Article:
On Wednesday, the Supreme Court will hear a challenge to the Voting Rights Act in the case of Shelby v. Holder. On the same day, across the street in the congressional rotunda, a statue honoring Rosa Parks will be unveiled. And one week later, the nation will celebrate the 48th anniversary of Bloody Sunday, the march from Selma to Montgomery that helped spur President Johnson to champion the act.

The Voting Rights Act has helped fulfill the nation’s commitment to inclusion — to a big tent democracy that guarantees to all citizens the right to vote. Yet many fear that the right-wing “Gang of Five” on the Supreme Court will once more display their scorn for judicial restraint and strike down Section 5 of the Voting Rights Act, which requires pre-clearance of any voting rules that might impinge on minority participation in states and counties with histories of racial discrimination.

President Obama and his Justice Department have defended the act unequivocally. In 2006, a Republican Congress reauthorized the act for 25 more years, after holding 21 hearings and amassing more than 15,000 pages of evidence on continuing voting discrimination in the covered districts. The margin was 98-0 in the Senate (including the senators from Alabama, Shelby County’s home state) and 390-33 in the House. The Justice Department reported that between 1982 and 2006, it had used Section 5 a total of 2,400 times to block discriminatory changes in voting rules. Republican President George W. Bush signed reauthorization into law. In the current case, Republican-appointed justices at the District Court and the Circuit Court levels voted to uphold the law. If the Gang of Five acts to overturn it, it will be an act of disgraceful judicial usurpation in a matter of extreme importance to our politics and our democracy.

The Voting Rights Act has been central to the transformation that is making America’s diversity a strength, rather than a liability.

Ironically, it is this very progress that is used to attack the act. Shelby County claims that the areas covered by Section 5 should not be under special scrutiny because things have changed. The election of Barack Obama is used as evidence.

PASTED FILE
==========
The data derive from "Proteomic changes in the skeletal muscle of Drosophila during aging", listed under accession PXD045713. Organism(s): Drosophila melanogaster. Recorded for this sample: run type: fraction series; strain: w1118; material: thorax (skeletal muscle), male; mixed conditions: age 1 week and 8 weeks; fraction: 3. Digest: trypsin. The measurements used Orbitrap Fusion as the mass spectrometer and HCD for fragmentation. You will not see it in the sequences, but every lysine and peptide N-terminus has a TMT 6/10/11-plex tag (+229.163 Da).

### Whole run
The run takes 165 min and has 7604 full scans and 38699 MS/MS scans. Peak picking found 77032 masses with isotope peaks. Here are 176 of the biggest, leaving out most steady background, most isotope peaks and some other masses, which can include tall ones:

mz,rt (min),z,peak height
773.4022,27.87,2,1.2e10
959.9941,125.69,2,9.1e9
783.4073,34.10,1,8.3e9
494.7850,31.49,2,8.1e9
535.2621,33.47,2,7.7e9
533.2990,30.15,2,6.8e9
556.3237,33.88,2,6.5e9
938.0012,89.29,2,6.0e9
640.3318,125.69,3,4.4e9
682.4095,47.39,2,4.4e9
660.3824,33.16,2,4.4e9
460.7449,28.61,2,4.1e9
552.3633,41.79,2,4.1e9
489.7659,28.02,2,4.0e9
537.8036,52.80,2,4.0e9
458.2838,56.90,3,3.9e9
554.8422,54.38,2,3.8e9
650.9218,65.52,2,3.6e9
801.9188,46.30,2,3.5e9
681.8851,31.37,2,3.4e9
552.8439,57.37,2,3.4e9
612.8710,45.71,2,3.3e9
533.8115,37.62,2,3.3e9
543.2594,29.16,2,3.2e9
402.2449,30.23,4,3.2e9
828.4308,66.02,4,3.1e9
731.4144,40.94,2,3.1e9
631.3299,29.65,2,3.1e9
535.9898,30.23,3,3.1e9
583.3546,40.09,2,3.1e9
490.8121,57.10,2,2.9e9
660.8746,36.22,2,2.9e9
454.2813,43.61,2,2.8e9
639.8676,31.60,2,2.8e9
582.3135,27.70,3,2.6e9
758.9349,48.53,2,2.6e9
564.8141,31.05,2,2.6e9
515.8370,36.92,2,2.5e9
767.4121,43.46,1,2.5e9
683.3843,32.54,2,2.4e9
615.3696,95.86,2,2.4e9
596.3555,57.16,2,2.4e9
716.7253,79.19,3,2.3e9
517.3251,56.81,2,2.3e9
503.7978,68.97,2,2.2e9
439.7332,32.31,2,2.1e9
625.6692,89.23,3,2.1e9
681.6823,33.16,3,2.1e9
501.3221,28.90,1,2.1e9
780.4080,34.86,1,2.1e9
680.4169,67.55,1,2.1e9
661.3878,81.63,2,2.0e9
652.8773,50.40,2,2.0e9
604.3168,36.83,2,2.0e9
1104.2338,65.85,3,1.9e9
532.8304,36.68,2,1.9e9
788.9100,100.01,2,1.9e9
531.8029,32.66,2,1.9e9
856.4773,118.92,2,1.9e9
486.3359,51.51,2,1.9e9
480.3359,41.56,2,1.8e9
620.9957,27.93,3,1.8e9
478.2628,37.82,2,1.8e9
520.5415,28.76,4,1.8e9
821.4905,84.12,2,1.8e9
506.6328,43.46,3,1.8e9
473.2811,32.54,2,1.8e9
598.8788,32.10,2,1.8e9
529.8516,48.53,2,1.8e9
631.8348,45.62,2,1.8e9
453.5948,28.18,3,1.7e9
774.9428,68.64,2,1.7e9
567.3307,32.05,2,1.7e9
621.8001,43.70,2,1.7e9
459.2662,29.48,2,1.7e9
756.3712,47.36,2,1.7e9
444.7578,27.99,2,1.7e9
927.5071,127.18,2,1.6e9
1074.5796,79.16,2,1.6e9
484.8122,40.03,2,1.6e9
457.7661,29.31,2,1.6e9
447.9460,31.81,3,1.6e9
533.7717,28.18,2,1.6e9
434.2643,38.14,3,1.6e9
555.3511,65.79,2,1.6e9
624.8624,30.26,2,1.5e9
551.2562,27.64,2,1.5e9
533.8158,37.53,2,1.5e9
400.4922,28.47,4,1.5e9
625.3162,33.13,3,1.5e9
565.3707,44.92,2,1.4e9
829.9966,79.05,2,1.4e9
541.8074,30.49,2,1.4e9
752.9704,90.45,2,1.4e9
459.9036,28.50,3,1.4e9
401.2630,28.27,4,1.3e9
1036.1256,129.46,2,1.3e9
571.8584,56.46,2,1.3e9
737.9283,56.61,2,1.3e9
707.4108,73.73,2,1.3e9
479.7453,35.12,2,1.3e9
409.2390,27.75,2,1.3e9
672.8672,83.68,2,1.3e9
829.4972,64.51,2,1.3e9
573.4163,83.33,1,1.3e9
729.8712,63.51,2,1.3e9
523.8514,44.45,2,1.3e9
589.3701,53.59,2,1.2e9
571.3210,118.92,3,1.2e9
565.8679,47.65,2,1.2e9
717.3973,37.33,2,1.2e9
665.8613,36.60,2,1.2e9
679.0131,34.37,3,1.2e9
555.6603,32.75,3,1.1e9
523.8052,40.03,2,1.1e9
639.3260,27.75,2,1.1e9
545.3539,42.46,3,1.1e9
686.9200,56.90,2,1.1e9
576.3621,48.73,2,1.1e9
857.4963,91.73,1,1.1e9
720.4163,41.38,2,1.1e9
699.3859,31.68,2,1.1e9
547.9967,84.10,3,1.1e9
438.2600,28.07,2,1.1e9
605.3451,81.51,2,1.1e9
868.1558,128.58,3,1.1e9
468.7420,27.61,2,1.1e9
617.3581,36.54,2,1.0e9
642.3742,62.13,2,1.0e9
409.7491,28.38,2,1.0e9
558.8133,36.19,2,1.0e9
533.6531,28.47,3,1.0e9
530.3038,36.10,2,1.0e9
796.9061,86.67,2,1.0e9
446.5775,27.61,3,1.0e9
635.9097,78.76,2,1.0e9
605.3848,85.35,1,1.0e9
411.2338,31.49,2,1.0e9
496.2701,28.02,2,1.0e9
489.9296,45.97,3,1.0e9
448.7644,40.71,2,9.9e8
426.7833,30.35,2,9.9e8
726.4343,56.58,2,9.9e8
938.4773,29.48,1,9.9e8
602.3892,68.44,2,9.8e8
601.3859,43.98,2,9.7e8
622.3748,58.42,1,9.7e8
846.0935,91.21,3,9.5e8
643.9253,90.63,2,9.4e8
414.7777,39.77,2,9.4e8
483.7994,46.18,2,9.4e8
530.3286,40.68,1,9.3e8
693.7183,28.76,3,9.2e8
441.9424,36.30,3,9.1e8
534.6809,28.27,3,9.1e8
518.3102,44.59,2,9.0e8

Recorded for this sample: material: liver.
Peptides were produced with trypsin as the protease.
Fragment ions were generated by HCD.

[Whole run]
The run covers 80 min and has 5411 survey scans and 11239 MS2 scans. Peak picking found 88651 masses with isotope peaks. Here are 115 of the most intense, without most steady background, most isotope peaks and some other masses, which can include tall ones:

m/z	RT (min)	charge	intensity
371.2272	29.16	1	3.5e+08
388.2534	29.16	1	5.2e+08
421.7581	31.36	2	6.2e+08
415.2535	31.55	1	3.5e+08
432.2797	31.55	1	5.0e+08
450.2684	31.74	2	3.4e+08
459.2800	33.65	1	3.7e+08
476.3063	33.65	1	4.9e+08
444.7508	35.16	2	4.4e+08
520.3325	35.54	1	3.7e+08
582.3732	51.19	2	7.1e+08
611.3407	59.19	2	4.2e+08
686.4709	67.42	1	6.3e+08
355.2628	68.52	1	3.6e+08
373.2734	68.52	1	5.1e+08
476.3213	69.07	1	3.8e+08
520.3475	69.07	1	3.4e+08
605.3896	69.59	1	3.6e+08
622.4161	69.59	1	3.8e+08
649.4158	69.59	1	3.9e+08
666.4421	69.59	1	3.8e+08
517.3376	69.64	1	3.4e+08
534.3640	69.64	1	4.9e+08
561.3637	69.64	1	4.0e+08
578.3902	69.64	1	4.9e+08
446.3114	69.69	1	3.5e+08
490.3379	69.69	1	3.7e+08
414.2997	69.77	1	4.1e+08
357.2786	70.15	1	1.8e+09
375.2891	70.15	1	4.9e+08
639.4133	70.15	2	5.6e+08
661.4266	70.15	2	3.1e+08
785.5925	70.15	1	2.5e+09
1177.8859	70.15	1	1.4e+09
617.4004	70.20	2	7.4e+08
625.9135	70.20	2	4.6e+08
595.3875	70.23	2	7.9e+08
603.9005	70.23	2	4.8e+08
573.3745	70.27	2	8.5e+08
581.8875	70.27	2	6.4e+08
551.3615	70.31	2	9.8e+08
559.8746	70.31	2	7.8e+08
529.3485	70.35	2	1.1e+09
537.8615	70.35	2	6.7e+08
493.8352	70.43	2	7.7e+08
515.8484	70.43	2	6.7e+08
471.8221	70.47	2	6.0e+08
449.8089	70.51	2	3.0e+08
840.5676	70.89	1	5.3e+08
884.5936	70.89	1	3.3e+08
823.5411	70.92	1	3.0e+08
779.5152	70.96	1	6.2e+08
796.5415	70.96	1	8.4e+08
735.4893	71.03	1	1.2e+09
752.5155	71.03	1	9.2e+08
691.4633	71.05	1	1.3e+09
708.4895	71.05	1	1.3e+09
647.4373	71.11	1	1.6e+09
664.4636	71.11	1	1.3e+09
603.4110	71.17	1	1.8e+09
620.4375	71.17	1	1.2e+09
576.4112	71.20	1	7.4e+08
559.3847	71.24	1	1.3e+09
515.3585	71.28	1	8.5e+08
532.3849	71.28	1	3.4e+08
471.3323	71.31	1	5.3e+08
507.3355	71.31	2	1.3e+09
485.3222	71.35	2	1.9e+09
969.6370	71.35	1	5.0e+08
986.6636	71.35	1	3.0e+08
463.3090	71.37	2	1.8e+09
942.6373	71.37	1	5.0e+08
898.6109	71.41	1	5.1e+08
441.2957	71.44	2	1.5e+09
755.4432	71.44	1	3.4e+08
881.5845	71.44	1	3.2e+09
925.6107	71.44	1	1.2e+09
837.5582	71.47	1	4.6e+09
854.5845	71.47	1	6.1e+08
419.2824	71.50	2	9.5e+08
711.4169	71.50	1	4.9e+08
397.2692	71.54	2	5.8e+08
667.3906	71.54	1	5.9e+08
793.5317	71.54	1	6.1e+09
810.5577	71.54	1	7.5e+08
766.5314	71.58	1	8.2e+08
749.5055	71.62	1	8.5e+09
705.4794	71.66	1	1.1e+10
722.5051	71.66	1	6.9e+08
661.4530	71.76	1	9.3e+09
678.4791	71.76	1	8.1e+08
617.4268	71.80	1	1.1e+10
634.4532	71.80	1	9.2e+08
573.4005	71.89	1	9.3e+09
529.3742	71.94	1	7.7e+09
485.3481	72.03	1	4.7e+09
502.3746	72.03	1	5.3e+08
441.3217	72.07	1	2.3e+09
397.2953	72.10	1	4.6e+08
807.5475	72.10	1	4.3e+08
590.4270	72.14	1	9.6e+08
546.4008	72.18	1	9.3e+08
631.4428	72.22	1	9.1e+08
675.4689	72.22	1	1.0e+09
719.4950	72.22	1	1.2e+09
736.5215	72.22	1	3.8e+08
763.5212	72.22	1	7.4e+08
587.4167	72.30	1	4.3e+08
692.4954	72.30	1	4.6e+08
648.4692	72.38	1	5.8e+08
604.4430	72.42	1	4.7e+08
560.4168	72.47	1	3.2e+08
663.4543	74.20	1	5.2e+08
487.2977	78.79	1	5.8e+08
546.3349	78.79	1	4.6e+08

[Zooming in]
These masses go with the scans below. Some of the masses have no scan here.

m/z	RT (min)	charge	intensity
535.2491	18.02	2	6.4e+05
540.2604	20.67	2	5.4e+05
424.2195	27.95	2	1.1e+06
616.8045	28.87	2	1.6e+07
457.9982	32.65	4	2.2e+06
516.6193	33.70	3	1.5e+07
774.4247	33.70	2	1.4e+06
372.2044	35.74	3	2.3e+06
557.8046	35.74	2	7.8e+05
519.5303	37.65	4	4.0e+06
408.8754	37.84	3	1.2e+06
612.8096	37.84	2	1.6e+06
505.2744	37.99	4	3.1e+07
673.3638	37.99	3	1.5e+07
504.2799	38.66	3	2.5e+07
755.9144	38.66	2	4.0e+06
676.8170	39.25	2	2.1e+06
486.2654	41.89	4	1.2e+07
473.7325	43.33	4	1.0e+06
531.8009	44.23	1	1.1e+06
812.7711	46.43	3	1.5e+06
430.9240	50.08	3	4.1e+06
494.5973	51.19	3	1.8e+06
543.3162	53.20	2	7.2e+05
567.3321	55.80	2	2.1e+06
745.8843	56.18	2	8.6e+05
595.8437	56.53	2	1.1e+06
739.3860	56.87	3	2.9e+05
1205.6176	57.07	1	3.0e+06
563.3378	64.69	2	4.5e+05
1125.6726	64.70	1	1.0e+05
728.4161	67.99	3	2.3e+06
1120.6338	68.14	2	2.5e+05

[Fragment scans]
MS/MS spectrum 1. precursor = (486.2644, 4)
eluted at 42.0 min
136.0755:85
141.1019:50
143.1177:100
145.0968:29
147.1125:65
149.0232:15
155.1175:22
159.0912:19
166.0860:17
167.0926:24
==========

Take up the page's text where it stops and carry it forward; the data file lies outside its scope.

The sad reality, of course, is that since Obama’s election, our politics have become more, not less, racially polarized. Obama’s “rising American electorate” is grounded on the rising participation of minorities (along with single women and the young). After 2008, a more-conservative, more-Southern and more-white Republican Party set out to constrict voting in ways that would discriminate against minorities.

For example, of the nine states covered in their entirety by Section 5, lawmakers in six have passed restrictive new voting laws since 2010. Texas had its harsh voter identification law overturned under Section 5. Florida’s effort to reduce voting hours in a way that would discriminate against minorities was blocked. South Carolina had to make changes in its new restrictive laws. Anyone paying attention knows that the Voting Rights Act is more, not less, vital as political parties and leaders struggle to adjust to the inclusion of growing Hispanic and Asian-American populations and the rising participation of African Americans.

When passed less than a half century ago, the Voting Rights Act marked the beginning of real democracy in the South. It has helped make America better, but its work is not done. That was the finding of the Republican Congress and the Republican president, the elected branches of government in 2006. It was the finding of the district and appellate courts in this case. If the rule of law means anything in this country, that will be the decision of the Supreme Court.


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